5 reasons why hotels should jump on the local purchasing bandwagon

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Farm-to-table, farm-to-bottle, forage-to-table. These phrases have become nearly ubiquitous on restaurant menus as “local” and “sustainable” have grown from buzzwords into business models.

This surge in popularity parallels the country’s growing focus on environmentalism, but it’s not just a save-the-world impulse that’s driving this trend. People everywhere are looking for a more locally authentic experience, starting with what they eat, leading to an increased scrutiny on the origin and procurement of their food. Restaurants can benefit from this with an opportunity to adjust their menus to provide fresher foods that draw guests. If you’re a chef, general manager or purchasing manager, here are five advantages to hopping on the local purchasing bandwagon:

1. Save Shipping Costs by Leveraging What’s Around You

While chefs and purchasing managers are becoming much more aware of the products they can best source locally, everyone has an opinion on what exactly “local” means. One of the generally accepted definitions is from the Food, Conservation and Energy Act, which defines a “local” product as one coming from less than 400 miles away, or from within the state. The U.S. Department of Agriculture maintains a list of what’s local in various regions, such as beans in the Mountain Plains, cherries in the Midwest and corn in the Northeast. There are hundreds of locally based suppliers. Not only will you save on shipping costs and have a positive impact on the environment, you may also come across unique offerings for your customers, as well. Perhaps it’s a variety of fish found only in your state’s waters, or a local farm raising a type of meat that’s new to your chefs. Buying local could also open new doors creatively.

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2. Secure the Best Products by Planning for the Seasons

Chefs are planning their menus further in advance, which helps secure the best possible products from local suppliers. With many foods, you may not be able to find a local source no matter when you buy. For example, more than 90 percent of the shrimp eaten in North America is farmed overseas, primarily in Southeast Asian countries like Thailand, Indonesia and China, followed by Ecuador and Mexico. So unless you are in Louisiana and have access to Gulf shrimp, shrimp will be difficult to find locally. This makes it more critical to know what you can buy locally and when it is in season in your area. Having a list of in- and out-of-season foods makes it easy to check the general availability of your food wish list.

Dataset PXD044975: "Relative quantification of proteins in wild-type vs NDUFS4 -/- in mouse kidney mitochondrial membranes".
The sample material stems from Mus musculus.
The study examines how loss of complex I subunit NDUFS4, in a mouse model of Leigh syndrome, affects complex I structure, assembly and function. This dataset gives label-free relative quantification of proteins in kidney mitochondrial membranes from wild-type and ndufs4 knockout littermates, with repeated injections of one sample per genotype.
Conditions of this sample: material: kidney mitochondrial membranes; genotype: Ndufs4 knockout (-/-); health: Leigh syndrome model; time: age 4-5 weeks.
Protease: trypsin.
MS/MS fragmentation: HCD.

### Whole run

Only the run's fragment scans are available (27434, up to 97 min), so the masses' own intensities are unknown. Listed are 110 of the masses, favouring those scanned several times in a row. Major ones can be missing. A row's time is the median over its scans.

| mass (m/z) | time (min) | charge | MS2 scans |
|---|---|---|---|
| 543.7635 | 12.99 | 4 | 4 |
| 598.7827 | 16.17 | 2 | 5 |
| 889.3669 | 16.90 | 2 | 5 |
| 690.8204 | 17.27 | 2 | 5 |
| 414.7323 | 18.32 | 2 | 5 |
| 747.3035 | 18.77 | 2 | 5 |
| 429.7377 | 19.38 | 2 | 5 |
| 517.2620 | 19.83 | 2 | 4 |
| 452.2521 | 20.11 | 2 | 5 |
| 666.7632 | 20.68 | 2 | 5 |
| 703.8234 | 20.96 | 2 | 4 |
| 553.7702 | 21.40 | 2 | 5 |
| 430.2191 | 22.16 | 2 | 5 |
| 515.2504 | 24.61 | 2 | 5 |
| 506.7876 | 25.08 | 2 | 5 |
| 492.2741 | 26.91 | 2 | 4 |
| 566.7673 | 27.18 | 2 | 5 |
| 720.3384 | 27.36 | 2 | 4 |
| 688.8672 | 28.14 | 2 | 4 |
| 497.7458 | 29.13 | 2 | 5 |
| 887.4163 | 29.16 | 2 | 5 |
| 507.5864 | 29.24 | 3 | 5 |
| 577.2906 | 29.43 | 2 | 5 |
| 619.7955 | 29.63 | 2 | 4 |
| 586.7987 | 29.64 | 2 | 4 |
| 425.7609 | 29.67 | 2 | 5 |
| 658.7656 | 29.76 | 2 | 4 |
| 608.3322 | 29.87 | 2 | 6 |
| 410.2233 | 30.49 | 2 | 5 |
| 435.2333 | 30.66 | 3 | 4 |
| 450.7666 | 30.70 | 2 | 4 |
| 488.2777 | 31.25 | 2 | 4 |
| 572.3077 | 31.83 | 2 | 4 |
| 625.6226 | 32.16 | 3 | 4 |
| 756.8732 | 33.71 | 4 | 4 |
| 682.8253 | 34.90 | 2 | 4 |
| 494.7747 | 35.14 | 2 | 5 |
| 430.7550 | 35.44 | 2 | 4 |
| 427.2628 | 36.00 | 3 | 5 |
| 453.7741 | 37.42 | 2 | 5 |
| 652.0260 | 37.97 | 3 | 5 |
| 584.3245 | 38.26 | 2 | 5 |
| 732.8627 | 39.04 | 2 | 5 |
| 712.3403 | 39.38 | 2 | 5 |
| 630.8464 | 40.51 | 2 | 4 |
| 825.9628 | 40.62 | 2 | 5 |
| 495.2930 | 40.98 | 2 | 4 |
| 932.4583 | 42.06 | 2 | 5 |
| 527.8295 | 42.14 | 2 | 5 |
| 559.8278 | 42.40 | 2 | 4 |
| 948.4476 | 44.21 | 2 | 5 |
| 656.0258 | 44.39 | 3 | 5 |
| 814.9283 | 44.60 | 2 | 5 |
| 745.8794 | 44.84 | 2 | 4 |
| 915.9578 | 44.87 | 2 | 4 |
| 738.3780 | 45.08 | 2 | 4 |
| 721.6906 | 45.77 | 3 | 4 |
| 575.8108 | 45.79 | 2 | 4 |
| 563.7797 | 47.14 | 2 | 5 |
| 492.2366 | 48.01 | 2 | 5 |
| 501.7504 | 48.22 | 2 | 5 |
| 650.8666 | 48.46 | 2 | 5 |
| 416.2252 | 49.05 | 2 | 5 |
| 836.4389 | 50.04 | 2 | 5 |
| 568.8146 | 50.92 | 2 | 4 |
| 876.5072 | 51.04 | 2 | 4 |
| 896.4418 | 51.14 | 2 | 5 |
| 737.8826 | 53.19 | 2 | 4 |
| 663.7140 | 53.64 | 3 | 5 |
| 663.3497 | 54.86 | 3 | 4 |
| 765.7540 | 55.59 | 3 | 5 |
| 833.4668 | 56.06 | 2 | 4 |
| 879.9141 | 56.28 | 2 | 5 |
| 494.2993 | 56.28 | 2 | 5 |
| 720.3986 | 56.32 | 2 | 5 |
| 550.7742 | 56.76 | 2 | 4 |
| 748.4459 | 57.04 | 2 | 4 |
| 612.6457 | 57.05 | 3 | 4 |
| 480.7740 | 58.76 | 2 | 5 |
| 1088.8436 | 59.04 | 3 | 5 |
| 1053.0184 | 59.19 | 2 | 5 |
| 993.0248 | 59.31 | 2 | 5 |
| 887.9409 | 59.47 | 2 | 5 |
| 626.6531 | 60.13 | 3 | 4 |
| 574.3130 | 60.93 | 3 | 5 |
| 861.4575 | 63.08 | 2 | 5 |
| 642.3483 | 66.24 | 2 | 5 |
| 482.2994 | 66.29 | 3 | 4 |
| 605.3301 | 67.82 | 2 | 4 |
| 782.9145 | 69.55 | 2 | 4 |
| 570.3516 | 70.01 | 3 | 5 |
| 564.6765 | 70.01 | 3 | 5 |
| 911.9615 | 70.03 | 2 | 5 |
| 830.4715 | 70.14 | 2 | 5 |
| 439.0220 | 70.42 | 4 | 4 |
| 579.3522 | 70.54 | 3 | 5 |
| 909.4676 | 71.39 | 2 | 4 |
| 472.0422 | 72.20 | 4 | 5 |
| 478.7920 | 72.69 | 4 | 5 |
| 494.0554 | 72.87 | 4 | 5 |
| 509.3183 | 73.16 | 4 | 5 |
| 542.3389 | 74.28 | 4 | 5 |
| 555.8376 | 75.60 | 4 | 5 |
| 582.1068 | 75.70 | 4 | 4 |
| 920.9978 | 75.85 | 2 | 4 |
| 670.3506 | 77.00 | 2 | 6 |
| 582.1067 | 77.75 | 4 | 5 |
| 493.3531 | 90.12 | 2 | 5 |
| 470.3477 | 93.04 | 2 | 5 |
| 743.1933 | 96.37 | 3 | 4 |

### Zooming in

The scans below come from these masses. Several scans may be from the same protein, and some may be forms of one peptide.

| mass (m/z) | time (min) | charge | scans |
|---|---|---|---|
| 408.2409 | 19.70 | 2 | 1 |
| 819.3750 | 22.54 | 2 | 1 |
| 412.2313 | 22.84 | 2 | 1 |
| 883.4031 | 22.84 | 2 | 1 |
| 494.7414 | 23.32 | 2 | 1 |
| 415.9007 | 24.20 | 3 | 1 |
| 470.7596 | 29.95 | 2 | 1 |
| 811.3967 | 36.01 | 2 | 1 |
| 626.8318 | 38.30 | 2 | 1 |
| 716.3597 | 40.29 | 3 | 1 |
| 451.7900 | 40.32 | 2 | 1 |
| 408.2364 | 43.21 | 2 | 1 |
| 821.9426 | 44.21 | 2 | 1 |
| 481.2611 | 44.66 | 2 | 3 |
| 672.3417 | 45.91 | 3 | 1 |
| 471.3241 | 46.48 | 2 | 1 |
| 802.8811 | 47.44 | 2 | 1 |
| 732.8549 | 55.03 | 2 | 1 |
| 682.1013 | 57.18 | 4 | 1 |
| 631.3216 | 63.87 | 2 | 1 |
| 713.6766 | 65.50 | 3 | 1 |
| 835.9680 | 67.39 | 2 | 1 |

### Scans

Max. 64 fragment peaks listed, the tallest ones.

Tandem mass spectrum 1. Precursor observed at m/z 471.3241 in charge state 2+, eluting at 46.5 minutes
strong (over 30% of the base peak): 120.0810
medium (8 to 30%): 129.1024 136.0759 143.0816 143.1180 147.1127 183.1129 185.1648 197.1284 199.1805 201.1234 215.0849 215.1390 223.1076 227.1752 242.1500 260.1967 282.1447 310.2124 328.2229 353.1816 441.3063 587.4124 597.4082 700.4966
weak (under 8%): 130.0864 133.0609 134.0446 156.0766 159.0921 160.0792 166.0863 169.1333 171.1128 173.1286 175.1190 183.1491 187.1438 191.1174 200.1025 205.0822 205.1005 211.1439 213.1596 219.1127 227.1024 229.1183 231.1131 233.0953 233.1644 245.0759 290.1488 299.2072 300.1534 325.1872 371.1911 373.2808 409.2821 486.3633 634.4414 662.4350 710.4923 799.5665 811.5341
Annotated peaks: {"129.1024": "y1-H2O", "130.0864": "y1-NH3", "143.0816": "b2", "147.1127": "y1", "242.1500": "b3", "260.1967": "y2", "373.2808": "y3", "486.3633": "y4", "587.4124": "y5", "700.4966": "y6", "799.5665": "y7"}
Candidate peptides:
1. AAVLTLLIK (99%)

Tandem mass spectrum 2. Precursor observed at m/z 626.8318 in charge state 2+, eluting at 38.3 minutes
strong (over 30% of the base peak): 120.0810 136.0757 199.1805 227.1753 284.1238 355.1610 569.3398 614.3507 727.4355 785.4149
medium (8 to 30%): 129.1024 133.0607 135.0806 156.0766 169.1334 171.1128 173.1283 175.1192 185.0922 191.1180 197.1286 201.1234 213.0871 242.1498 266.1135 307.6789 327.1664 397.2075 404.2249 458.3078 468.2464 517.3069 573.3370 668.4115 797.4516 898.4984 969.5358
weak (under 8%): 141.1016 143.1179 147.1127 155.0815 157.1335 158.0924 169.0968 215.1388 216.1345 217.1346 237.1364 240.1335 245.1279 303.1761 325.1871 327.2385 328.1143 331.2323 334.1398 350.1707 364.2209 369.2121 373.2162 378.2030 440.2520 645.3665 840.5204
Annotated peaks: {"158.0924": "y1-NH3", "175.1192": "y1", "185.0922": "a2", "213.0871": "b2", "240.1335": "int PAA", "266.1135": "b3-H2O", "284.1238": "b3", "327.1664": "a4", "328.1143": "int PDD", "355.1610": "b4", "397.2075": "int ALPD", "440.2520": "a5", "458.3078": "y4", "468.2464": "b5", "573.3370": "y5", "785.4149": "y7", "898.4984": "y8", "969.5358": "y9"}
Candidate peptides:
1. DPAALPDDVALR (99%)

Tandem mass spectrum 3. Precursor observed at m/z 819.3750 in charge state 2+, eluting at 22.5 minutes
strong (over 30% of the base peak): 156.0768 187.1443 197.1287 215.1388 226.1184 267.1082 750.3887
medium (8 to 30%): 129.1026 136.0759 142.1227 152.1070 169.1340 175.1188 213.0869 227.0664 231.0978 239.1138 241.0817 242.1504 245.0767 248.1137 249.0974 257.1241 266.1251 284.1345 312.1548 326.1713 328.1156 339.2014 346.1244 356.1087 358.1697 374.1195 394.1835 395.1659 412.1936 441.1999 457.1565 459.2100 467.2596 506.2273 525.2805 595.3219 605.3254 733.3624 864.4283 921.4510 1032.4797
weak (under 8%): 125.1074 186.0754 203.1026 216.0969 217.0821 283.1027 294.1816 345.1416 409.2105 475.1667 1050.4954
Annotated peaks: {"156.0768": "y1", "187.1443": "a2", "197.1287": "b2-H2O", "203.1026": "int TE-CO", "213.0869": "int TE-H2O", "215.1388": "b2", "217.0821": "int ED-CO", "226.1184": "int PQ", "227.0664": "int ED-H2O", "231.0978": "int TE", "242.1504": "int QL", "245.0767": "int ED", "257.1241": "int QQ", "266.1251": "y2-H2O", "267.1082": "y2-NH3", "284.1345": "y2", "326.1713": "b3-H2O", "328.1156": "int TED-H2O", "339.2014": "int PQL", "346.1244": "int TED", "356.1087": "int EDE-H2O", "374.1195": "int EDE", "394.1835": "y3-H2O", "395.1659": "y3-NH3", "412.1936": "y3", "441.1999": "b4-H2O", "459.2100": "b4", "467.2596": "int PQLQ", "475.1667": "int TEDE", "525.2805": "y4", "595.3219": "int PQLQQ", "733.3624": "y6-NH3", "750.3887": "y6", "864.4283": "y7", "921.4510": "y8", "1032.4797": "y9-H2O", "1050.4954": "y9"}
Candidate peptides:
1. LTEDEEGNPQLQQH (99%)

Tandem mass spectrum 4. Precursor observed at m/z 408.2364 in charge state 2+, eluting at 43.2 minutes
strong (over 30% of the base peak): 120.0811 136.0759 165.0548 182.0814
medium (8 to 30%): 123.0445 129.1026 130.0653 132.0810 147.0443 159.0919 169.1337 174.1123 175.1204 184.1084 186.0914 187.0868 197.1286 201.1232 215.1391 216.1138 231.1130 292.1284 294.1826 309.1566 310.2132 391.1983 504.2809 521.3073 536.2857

3. Drive Customer Loyalty by Growing In-House

Don’t just focus on what’s around you, consider what’s right underneath (or on top of) you. Growing hyper-local food on the premises—whether it’s tending a garden on the hotel grounds or keeping bees on the rooftop—is becoming increasingly popular. Think outside the box and inside your hotel perimeter. As patrons increasingly want to see the words “house made” on your menu, what do you need to make that happen?

4. Increase Customer Satisfaction by Localizing More than Food

Local food isn’t the only thing that made the National Restaurant Association’s “What’s Hot” list. Locally produced beer, wine and spirits are an important way to round out your locally focused menu. And it’s becoming easier to do; increased competition in the local markets leads to better quality products, which means more satisfied customers.  

5. Go Even Greener by Using and Reusing

At the heart of local purchasing is a commitment to environmental sustainability, which is also one of the biggest foodservice trends. So be sure to follow this commitment all the way through the life cycle of the product. Use everything you can, then compost, recycle and donate anything you can’t. Not only does this process help you be kind to the environment, it also helps cut costs.

Chip McIntyre is SVP, strategic sourcing for Avendra, a hospitality procurement services provider. McIntyre oversees Avendra’s contracting and supplier management functions, as well as the company’s supply-chain-development team.